The best way to discover them is visit Fiji, get away from resorts and explorelocal restaurants andHole-in-the-Wall” restaurants – moreon thoselater.

Sail boat seen through palm trees, Mamanuca Group islands, Fiji

Food Etiquette in Fiji

Visiting a Village

If you visit a village or meet up with a local family at their home, don’t be surprised if they offer you a meal. It’s the normal thing to do, and it’s good etiquette to accept the invitation.

They traditionally serve food on a mat laid out on the floor that you sit around. After blessing the food, you usually eat with your hands instead of utensils.

Kava is typically served after the meal. There may even be a Kava Ceremony (see below).

It’s also a good idea to bring a small gift for the family and/or the village leader when you visit, such as some kava roots.

Some other things to know: remove your shoes when you enter someone’s home, avoid wearing hats, and don’t point directly at people.


If going out and enjoying alcohol is part of your Fijian trip itinerary, be aware that going overboard in public is considered rude.

Traditional bure with thatched roof, Vanua Levu island, Fiji, South Pacific

Food Activities in Fiji That You Must Try

There’s more to experiencing the local food atmosphere than just eating the local dishes (although that may be the most delicious part!).

There are a number of activities you can do to help delve deeper into any Fiji food adventure.

Visit a Produce Market

Want to see all the fresh fruits and veggies on offer here(see section below for what you can find) – then a local fruit and vegetable market is the perfect place! You’ll see many different stands with vendors selling their wares.

Enjoy discovering what all the different produce looks like while interacting with locals. It’s a great, laid-back way to experience how Fiji food and culture intermingle.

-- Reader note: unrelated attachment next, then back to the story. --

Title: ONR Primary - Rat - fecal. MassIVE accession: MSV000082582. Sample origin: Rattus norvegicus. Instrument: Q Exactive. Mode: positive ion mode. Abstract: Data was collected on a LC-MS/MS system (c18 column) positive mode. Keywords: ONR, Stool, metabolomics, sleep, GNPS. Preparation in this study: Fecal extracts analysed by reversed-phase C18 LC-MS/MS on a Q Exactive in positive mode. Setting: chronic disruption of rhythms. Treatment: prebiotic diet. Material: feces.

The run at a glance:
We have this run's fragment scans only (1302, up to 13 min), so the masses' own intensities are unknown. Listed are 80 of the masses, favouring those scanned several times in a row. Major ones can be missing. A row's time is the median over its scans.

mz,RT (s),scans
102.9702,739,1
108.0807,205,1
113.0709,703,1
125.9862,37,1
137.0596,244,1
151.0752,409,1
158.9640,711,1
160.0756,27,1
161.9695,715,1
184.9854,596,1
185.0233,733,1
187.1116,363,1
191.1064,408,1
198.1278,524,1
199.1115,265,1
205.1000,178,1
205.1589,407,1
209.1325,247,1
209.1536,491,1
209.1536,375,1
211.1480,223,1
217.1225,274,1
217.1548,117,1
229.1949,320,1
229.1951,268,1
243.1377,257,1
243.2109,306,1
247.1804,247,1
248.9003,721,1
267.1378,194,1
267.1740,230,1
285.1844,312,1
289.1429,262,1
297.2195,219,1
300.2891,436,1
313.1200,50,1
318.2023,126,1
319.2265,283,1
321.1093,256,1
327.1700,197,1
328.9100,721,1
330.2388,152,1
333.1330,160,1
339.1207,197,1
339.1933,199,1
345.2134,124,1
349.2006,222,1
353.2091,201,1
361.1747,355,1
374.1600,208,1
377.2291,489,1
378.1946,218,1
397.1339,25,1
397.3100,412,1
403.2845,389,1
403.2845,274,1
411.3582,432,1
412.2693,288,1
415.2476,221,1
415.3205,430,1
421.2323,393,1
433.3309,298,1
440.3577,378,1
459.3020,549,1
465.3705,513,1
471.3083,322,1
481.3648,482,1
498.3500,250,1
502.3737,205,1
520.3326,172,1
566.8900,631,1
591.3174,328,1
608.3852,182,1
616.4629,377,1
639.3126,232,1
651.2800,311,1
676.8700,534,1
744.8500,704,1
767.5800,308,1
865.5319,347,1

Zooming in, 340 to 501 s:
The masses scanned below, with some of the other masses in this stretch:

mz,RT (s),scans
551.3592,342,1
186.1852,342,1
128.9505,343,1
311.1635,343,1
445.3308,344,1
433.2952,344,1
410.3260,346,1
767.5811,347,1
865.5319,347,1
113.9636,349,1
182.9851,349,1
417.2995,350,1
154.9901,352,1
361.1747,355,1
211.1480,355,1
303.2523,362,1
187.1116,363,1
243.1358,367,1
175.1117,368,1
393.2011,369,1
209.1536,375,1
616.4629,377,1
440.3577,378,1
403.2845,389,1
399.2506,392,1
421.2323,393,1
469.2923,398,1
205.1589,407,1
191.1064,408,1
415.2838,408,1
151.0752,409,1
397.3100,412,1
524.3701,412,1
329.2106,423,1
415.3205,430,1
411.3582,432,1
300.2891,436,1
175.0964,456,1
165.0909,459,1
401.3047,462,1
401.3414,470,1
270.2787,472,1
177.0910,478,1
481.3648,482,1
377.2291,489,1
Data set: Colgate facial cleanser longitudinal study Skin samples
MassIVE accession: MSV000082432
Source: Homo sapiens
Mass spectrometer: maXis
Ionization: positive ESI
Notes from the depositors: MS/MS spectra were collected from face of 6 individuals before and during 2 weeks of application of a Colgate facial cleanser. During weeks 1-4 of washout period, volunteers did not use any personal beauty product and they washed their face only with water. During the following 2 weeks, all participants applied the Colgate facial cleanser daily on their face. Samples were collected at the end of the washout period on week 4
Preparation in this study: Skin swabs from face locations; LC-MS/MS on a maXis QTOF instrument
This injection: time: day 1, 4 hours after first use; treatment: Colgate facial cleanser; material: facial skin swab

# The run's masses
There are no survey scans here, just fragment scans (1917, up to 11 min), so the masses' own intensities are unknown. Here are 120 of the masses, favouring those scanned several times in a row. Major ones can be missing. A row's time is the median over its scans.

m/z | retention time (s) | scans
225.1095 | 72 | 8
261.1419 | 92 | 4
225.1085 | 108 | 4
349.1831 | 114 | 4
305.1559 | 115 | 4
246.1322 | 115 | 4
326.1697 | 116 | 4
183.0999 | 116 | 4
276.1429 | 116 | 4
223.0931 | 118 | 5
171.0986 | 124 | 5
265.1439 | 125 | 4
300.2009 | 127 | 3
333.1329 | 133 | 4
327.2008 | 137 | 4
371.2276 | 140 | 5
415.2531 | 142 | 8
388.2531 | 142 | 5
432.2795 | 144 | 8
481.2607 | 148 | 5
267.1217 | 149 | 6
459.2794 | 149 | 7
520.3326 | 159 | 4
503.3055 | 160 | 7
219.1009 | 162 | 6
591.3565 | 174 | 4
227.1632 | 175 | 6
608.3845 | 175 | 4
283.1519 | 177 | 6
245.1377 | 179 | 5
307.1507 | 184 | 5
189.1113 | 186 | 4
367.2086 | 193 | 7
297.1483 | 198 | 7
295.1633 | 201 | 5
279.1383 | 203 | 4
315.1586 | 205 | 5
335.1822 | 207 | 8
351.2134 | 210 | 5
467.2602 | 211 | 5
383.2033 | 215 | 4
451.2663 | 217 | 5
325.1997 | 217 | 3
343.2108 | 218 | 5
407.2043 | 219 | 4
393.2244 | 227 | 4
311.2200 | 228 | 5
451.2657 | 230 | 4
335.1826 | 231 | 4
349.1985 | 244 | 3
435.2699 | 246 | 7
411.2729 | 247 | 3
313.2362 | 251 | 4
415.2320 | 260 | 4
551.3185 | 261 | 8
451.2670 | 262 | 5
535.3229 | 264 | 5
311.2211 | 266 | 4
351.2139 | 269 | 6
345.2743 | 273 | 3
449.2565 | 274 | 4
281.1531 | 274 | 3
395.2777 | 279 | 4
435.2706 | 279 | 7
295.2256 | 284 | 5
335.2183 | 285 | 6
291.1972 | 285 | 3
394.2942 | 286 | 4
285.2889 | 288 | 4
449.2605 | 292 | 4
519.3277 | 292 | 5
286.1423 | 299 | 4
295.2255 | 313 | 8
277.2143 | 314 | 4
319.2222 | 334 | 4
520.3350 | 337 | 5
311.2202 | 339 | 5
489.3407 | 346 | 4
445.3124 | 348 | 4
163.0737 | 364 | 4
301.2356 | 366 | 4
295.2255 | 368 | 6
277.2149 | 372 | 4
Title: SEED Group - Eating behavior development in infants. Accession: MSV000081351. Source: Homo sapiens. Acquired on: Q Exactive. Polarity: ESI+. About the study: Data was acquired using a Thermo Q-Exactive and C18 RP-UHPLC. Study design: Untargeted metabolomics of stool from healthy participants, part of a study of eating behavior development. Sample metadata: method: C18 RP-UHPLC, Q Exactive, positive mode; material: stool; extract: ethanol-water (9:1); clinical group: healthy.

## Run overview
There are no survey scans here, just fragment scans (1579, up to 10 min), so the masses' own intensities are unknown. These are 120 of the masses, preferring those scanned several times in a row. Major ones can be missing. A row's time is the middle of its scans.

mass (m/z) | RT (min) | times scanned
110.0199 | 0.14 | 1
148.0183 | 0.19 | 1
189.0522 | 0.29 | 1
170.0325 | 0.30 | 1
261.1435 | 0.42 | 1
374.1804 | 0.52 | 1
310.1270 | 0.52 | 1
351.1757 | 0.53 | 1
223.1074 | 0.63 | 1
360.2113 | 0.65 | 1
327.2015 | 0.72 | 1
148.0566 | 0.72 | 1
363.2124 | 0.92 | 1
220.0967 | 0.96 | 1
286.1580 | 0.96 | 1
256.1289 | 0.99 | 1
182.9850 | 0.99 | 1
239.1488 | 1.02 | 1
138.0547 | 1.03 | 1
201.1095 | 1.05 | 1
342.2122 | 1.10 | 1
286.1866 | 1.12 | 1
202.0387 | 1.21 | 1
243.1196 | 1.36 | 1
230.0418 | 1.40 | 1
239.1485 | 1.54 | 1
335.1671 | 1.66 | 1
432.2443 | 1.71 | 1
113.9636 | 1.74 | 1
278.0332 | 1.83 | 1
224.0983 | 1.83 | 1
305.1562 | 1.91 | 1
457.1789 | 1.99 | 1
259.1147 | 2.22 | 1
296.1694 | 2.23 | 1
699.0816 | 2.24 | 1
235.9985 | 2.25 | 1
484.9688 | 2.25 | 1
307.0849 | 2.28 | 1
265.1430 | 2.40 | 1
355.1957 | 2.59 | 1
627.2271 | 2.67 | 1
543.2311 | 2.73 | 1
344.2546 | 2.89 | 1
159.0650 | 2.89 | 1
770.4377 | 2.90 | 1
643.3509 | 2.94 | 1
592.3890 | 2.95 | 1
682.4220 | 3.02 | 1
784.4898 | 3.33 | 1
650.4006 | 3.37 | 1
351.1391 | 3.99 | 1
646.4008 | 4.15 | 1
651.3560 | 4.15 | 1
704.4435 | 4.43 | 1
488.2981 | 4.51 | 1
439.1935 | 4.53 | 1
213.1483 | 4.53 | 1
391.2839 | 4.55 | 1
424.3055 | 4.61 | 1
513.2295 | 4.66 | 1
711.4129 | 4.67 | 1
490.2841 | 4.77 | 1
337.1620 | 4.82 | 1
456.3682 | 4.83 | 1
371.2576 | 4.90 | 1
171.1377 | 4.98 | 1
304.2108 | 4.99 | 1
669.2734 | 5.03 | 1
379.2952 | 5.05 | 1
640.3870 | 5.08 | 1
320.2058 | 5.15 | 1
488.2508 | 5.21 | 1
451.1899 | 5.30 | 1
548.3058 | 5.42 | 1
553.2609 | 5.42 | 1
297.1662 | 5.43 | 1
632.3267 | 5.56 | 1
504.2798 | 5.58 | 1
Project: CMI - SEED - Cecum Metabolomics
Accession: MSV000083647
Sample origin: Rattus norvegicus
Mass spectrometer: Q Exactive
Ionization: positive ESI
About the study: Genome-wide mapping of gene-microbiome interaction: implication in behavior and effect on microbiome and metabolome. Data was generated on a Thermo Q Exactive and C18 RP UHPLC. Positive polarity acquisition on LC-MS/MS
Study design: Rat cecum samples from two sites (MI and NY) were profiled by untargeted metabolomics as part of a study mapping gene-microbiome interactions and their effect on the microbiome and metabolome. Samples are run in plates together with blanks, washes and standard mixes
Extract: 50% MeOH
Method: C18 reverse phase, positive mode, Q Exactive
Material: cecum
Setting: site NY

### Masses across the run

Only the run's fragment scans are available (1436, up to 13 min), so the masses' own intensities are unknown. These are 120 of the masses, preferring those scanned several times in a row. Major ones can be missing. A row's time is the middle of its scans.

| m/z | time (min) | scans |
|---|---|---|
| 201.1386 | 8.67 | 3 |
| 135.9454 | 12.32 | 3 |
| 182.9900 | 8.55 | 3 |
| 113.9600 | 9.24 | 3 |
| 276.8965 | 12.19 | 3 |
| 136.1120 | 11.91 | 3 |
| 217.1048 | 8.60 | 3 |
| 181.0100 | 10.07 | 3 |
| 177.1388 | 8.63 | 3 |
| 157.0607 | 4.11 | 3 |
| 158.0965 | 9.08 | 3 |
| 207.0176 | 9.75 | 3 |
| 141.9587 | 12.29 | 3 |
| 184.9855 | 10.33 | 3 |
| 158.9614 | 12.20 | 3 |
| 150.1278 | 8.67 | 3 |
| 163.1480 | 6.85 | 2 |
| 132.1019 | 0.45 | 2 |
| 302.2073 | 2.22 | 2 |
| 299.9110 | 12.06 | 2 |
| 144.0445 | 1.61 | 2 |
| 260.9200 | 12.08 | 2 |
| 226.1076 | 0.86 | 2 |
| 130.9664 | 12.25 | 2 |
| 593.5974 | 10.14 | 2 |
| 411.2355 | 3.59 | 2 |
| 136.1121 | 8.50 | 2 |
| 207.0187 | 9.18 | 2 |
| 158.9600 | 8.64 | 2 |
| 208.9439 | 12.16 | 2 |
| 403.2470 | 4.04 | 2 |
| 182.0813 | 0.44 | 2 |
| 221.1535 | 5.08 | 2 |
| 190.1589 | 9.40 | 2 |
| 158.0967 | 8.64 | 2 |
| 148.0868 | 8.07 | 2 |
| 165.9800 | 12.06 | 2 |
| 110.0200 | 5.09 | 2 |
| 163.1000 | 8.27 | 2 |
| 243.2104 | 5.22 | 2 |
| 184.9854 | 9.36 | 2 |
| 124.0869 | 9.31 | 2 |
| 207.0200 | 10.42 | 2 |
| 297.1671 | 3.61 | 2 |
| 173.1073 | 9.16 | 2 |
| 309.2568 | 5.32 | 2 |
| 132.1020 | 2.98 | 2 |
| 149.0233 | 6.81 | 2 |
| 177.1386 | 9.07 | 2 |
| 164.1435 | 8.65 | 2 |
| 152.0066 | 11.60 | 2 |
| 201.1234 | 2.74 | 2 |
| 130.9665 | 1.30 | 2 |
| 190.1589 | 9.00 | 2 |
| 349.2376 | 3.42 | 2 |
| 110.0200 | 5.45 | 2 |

Bargaining is not common practice here, but that’s not a big deal since produce is a fair price.

Besides, local food stalls and produce markets tend to offer fruits and vegetables at a cheaper price than supermarkets or bigger stores. That means more exploratory taste-testing for you!

Experience a Lovo

A Lovo is another food tradition in Fiji cuisine. It’s a banquet based around cooking food in an earthen pit.

An open fire heats a layer of stones, then the food (wrapped in leaves) is cooked on top of. Similar to a barbeque with smoked meats, this delectable experience is a must!

Lovos happen at family get-togethers, weddings, funerals, and festivals. Staying at a resort? Many resorts offer a lovo experience.

Fijian man preparing a basket mad out of palm tree leaves full with meat for Lovo. Lovo (Fijian cooking food underground) is commonly made during special events such as funerals, weddings, Christmas or birthdays.

Search for “Hole-in-the-Wall” Restaurants

While high-class and fancy restaurants are a fun experience, you can find many food treasures at little, local restaurants. Often they serve many of the same traditional dishes at a lower price. Also, since they probably aren’t a business focused on serving tourists, you will get a much more authentic feel for food etiquette and culture.

You may even have more opportunities to strike up a conversation with a local and get food and restaurant recommendations from them!

Remember that many restaurants in Fiji close around 9pm, so plan accordingly. Also, tipping is accepted, but not required.

Take a Local Cooking Class

If you have time, try arranging a cooking class in a local village or at your resort.

Getting into the kitchen and learning how to make some Fiji food means you get to take some of your Fijian experience with you no matter where you go.

Kava Ceremony

When visiting a village or taking part in a major cultural event, there will most likely be a kava ceremony. Participating in the kava ceremony shows respect for the people, village chief, and Fiji itself.

Dress respectfully in modest, conservative clothing for the ceremony.